A couple of weeks after Kisor was decided, the Court entered another order--the one cited in bold and underlined above--staying the injunction. In that order, the Court insinuated that Kisor effectively blessed the Cour's prior conclusion that FDA's interpretation of the regulations was entitled to deference. 2019 WL 465445, at *1 ("Lastly, in-line with well-settled and recently affirmed Supreme Court precedent, in the Court’s Order on the Parties' Motions for Summary Judgment, the Court deferred to the FDA’s scientific expertise and its interpretation of the FDCA that the SVF Product is an adulterated and misbranded drug. See D.E. 73; Kisor v. Wilkie, 139 S. Ct. 2400 (2019) (affirming Auer v. Robbins, 519 U.S. 452 (1997)). Accordingly, the Court is not persuaded that any party has a property interest in the SVF Product because it is an adulterated and misbranded drug.").
I read the Court's pre-Kisor order entering the injunction. Let's just say the Court didn't anticipate all of the changes to Auer that the Supreme Court had in store for us in Kisor.
Braeburn Inc. v. FDA, 389 F. Supp. 3d 1 (D.D.C. July 22, 2019)*
Right up front, anyone as obsessed with Kisor as I am will want to know that this is the first case I've seen since Kisor that actually discusses the "active moieities" that Justice Breyer was so worked up about during the Kisor oral argument. See Braeburn, 389 F. Supp. 3d at 8 & n.3. Okay, now that we got the important stuff out of the way ....
The plaintiff, Braeburn Inc., and the intervenor, Indivior Inc., are pharmaceutical companies that each make drugs using buprenorphine, a safer alternative to methodone for treating opioid use disorder. Braeburn's product, Brixadi, delivers delivers buprenorphine through an injectable depot that releases buprenorphine over either a weekly or monthly period. In July 2017, Braeburn applied to the FDA for approval of Brixadi and, on December 21, 2018, received tentative approval for both Brixadi Weekly and Monthly. The critical hitch prompting this lawsuit is that, while Brixadi Weekly could receive final approval once Braeburn submitted proposed labeling to the FDA, Brixadi Monthly was not eligible for final approval until November 30, 2020. The delay was due to the three-year right to exclusivity under 21 U.S.C. § 355(c)(3)(E)(iii), belonging to Indivior's competing buprenorphine drug product, Sublocade, which also is an injectable depot that releases buprenorphine over a one-month period.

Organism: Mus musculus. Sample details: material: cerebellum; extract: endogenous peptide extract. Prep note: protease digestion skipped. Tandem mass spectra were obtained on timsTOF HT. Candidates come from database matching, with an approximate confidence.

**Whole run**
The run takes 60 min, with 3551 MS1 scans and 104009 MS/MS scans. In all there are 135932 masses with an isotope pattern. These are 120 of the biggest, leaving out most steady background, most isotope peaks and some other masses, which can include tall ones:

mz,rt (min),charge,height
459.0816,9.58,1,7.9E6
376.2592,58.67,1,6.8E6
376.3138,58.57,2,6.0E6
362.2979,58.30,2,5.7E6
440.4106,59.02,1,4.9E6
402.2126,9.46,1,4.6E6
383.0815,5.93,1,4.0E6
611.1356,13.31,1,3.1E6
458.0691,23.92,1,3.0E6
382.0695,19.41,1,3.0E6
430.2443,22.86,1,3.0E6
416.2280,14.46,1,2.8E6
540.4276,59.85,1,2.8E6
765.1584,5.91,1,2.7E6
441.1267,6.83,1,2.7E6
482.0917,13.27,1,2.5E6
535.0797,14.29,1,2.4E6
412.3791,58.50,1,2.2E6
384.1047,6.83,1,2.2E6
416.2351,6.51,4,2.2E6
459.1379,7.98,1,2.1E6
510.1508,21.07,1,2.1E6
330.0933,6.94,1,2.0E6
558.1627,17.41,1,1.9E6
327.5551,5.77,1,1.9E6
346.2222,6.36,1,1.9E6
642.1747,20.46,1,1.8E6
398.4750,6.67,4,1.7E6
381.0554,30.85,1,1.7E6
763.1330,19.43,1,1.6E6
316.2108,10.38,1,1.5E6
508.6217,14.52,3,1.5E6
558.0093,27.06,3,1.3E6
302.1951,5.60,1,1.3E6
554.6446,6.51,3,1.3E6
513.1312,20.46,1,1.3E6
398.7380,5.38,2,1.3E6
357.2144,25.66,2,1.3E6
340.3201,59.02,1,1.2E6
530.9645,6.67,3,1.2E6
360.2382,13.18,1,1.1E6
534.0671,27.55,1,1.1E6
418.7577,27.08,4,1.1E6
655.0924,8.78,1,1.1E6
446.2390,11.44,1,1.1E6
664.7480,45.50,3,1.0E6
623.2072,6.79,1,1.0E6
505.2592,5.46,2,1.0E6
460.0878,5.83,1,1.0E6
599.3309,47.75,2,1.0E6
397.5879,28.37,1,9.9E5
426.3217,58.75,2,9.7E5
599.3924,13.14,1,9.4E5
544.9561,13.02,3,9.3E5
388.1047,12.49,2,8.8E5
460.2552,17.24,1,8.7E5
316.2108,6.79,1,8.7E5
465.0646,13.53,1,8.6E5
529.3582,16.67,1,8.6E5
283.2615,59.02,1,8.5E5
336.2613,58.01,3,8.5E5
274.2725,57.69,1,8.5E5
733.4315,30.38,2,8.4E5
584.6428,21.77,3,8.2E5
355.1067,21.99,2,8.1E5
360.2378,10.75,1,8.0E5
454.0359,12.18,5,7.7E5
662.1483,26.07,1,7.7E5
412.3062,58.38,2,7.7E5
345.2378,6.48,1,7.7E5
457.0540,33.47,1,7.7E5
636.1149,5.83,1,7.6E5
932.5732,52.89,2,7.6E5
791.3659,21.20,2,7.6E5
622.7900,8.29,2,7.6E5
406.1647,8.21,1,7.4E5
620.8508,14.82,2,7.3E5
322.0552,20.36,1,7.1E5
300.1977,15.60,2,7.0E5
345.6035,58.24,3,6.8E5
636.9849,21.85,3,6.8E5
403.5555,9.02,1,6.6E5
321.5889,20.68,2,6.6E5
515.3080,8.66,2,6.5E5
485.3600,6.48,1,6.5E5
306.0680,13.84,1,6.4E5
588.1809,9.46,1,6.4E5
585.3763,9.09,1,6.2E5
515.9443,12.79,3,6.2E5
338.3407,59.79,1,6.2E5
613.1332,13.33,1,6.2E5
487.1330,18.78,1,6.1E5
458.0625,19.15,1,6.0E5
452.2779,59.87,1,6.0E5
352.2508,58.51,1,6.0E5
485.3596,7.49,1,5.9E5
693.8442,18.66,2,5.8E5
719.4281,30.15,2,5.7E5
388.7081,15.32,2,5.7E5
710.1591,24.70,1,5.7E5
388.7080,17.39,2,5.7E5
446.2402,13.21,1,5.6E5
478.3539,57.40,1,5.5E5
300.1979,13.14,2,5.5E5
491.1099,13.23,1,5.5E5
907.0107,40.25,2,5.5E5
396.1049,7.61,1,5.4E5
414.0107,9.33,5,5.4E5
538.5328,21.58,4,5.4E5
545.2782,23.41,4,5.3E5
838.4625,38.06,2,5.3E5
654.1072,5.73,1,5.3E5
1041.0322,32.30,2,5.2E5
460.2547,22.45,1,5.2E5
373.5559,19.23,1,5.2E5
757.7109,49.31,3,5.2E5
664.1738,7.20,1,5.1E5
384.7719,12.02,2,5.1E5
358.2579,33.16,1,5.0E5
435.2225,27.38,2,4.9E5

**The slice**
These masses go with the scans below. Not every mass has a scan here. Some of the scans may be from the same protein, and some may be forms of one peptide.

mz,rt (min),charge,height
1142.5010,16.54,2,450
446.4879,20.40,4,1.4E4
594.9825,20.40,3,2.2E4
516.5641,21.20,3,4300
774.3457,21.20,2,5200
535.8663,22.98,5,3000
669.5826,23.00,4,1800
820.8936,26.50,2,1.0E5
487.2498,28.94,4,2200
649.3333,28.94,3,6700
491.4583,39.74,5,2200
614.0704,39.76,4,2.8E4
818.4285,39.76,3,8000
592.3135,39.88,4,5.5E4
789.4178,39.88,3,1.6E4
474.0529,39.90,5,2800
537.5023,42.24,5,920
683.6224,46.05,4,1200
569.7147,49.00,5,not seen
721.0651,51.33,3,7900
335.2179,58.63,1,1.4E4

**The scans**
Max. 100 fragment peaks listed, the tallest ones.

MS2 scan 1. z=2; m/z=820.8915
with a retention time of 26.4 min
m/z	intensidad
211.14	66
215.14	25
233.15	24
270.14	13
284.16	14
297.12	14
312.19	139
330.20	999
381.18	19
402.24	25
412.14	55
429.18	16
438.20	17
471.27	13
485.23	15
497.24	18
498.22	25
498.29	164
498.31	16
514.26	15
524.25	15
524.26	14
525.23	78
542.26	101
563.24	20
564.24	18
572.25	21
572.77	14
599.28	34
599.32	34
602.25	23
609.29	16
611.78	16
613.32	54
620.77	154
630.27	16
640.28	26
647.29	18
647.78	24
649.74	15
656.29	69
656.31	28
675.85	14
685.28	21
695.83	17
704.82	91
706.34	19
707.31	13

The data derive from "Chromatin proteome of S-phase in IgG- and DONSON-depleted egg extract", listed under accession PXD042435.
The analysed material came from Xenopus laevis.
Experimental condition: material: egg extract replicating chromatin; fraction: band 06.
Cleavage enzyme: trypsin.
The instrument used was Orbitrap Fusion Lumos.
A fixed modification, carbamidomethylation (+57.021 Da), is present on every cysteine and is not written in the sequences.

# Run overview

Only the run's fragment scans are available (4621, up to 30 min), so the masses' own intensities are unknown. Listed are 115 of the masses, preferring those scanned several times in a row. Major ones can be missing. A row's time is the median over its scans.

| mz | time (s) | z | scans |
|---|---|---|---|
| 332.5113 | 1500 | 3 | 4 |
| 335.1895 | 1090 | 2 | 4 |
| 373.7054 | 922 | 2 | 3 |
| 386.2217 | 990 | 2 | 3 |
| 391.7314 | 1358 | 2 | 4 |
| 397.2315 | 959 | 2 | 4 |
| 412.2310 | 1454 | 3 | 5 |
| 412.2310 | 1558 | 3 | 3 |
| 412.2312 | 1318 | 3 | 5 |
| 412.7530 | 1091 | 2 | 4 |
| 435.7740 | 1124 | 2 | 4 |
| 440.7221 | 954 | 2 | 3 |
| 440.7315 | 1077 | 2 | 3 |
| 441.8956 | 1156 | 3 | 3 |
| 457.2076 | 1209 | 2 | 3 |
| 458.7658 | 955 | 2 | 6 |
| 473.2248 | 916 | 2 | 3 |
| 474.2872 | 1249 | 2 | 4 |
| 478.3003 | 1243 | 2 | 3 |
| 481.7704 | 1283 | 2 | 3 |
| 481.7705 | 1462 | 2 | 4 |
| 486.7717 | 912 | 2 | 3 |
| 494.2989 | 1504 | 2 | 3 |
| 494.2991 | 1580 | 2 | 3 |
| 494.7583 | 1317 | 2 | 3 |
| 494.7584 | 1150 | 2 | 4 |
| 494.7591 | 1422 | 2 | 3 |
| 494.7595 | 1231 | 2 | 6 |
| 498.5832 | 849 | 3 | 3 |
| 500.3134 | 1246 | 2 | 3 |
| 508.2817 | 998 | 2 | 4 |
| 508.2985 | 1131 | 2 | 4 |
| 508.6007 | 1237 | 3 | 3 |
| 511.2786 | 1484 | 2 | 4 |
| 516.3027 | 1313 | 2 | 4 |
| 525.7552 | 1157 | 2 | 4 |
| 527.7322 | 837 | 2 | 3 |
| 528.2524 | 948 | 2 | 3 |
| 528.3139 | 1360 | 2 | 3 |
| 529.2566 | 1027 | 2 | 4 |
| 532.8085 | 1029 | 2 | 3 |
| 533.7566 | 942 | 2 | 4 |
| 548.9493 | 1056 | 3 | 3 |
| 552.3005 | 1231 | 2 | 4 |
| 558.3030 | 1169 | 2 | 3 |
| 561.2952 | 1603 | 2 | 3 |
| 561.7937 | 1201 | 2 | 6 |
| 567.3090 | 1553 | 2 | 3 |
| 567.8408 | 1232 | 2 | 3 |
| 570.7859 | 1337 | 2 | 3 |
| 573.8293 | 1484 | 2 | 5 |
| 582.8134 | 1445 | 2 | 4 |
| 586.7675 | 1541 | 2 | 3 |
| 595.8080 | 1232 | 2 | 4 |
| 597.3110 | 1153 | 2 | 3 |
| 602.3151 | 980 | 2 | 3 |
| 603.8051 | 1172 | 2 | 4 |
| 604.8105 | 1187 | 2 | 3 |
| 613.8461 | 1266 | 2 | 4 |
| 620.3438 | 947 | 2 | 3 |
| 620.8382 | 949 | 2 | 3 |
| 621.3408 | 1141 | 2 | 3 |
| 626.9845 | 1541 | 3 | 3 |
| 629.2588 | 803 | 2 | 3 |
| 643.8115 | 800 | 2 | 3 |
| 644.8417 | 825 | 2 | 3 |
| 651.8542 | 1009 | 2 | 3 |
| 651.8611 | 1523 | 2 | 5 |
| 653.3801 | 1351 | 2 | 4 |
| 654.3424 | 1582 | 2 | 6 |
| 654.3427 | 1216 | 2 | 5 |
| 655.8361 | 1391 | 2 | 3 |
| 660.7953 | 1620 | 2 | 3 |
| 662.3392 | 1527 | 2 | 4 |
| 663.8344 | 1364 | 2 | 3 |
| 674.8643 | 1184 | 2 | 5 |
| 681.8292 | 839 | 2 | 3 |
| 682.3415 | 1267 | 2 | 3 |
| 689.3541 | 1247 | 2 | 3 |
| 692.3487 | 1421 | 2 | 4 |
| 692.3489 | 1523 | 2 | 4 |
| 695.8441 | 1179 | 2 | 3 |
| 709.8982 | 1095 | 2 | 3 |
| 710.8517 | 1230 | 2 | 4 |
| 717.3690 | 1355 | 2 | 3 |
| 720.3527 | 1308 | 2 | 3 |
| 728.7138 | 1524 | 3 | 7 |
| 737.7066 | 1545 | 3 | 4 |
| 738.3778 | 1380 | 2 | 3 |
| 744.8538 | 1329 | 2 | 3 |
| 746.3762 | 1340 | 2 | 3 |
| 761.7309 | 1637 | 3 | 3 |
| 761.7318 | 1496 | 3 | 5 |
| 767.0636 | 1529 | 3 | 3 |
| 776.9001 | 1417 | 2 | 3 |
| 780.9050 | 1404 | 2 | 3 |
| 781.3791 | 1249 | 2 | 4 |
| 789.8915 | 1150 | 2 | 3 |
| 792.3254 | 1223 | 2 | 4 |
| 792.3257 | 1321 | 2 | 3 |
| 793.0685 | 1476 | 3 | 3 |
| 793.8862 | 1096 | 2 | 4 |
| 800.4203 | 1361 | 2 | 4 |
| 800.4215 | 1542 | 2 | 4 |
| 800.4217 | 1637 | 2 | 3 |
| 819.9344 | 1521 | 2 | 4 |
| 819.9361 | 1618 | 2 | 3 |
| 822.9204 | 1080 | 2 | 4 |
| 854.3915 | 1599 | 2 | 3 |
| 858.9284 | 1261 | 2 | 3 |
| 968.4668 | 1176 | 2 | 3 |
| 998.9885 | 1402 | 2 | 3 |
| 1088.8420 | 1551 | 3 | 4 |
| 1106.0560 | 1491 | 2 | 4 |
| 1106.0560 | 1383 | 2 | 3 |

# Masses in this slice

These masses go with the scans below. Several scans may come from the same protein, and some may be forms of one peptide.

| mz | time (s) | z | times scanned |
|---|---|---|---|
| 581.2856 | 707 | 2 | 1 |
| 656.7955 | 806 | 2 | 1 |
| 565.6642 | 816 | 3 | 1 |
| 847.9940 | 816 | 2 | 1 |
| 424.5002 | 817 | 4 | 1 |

Braeburn sued the FDA, challenging the agency's determination that Brixadi Monthly cannot be finally approved until Sublocade's three-year exclusivity expires. Shortly after, Indivior intervened as a defendant. After the parties filed cross-motions for summary judgment, the Court ruled in favor of Braeburn, holding that FDA's interpretation of a provision of the Food Drug and Cosmetic Act failed at Chevron step two. As I'll explain below, despite the fact that the case involved judicial review of FDA's interpretation of a statute, the Court discussed Kisor extensively and held its framework applicable in the Chevron context.
The case is important for several reasons:
- The Court in Kisor cited Chevron at several points in its discussion of Auer deference, but it also repeatedly emphasized that the two standards are not the same. I've begun sorting out the relevant differences in a separate post on this blog, and there are many. So was Chief Judge Howell right to apply Kisor in the Chevron context?
- This is the first case I've seen where a court claiming to apply Kisor concluded both that the language at issue was ambiguous and that the agency's interpretation was not reasonable. Kisor warned us that is possible, but this is the first time I've seen an example in the wild.
- The Court's opinion raises other interesting questions regarding whether and to what extent Chevron (and Kisor?) step two and State Farm's arbitrary and capricious review standard overlap.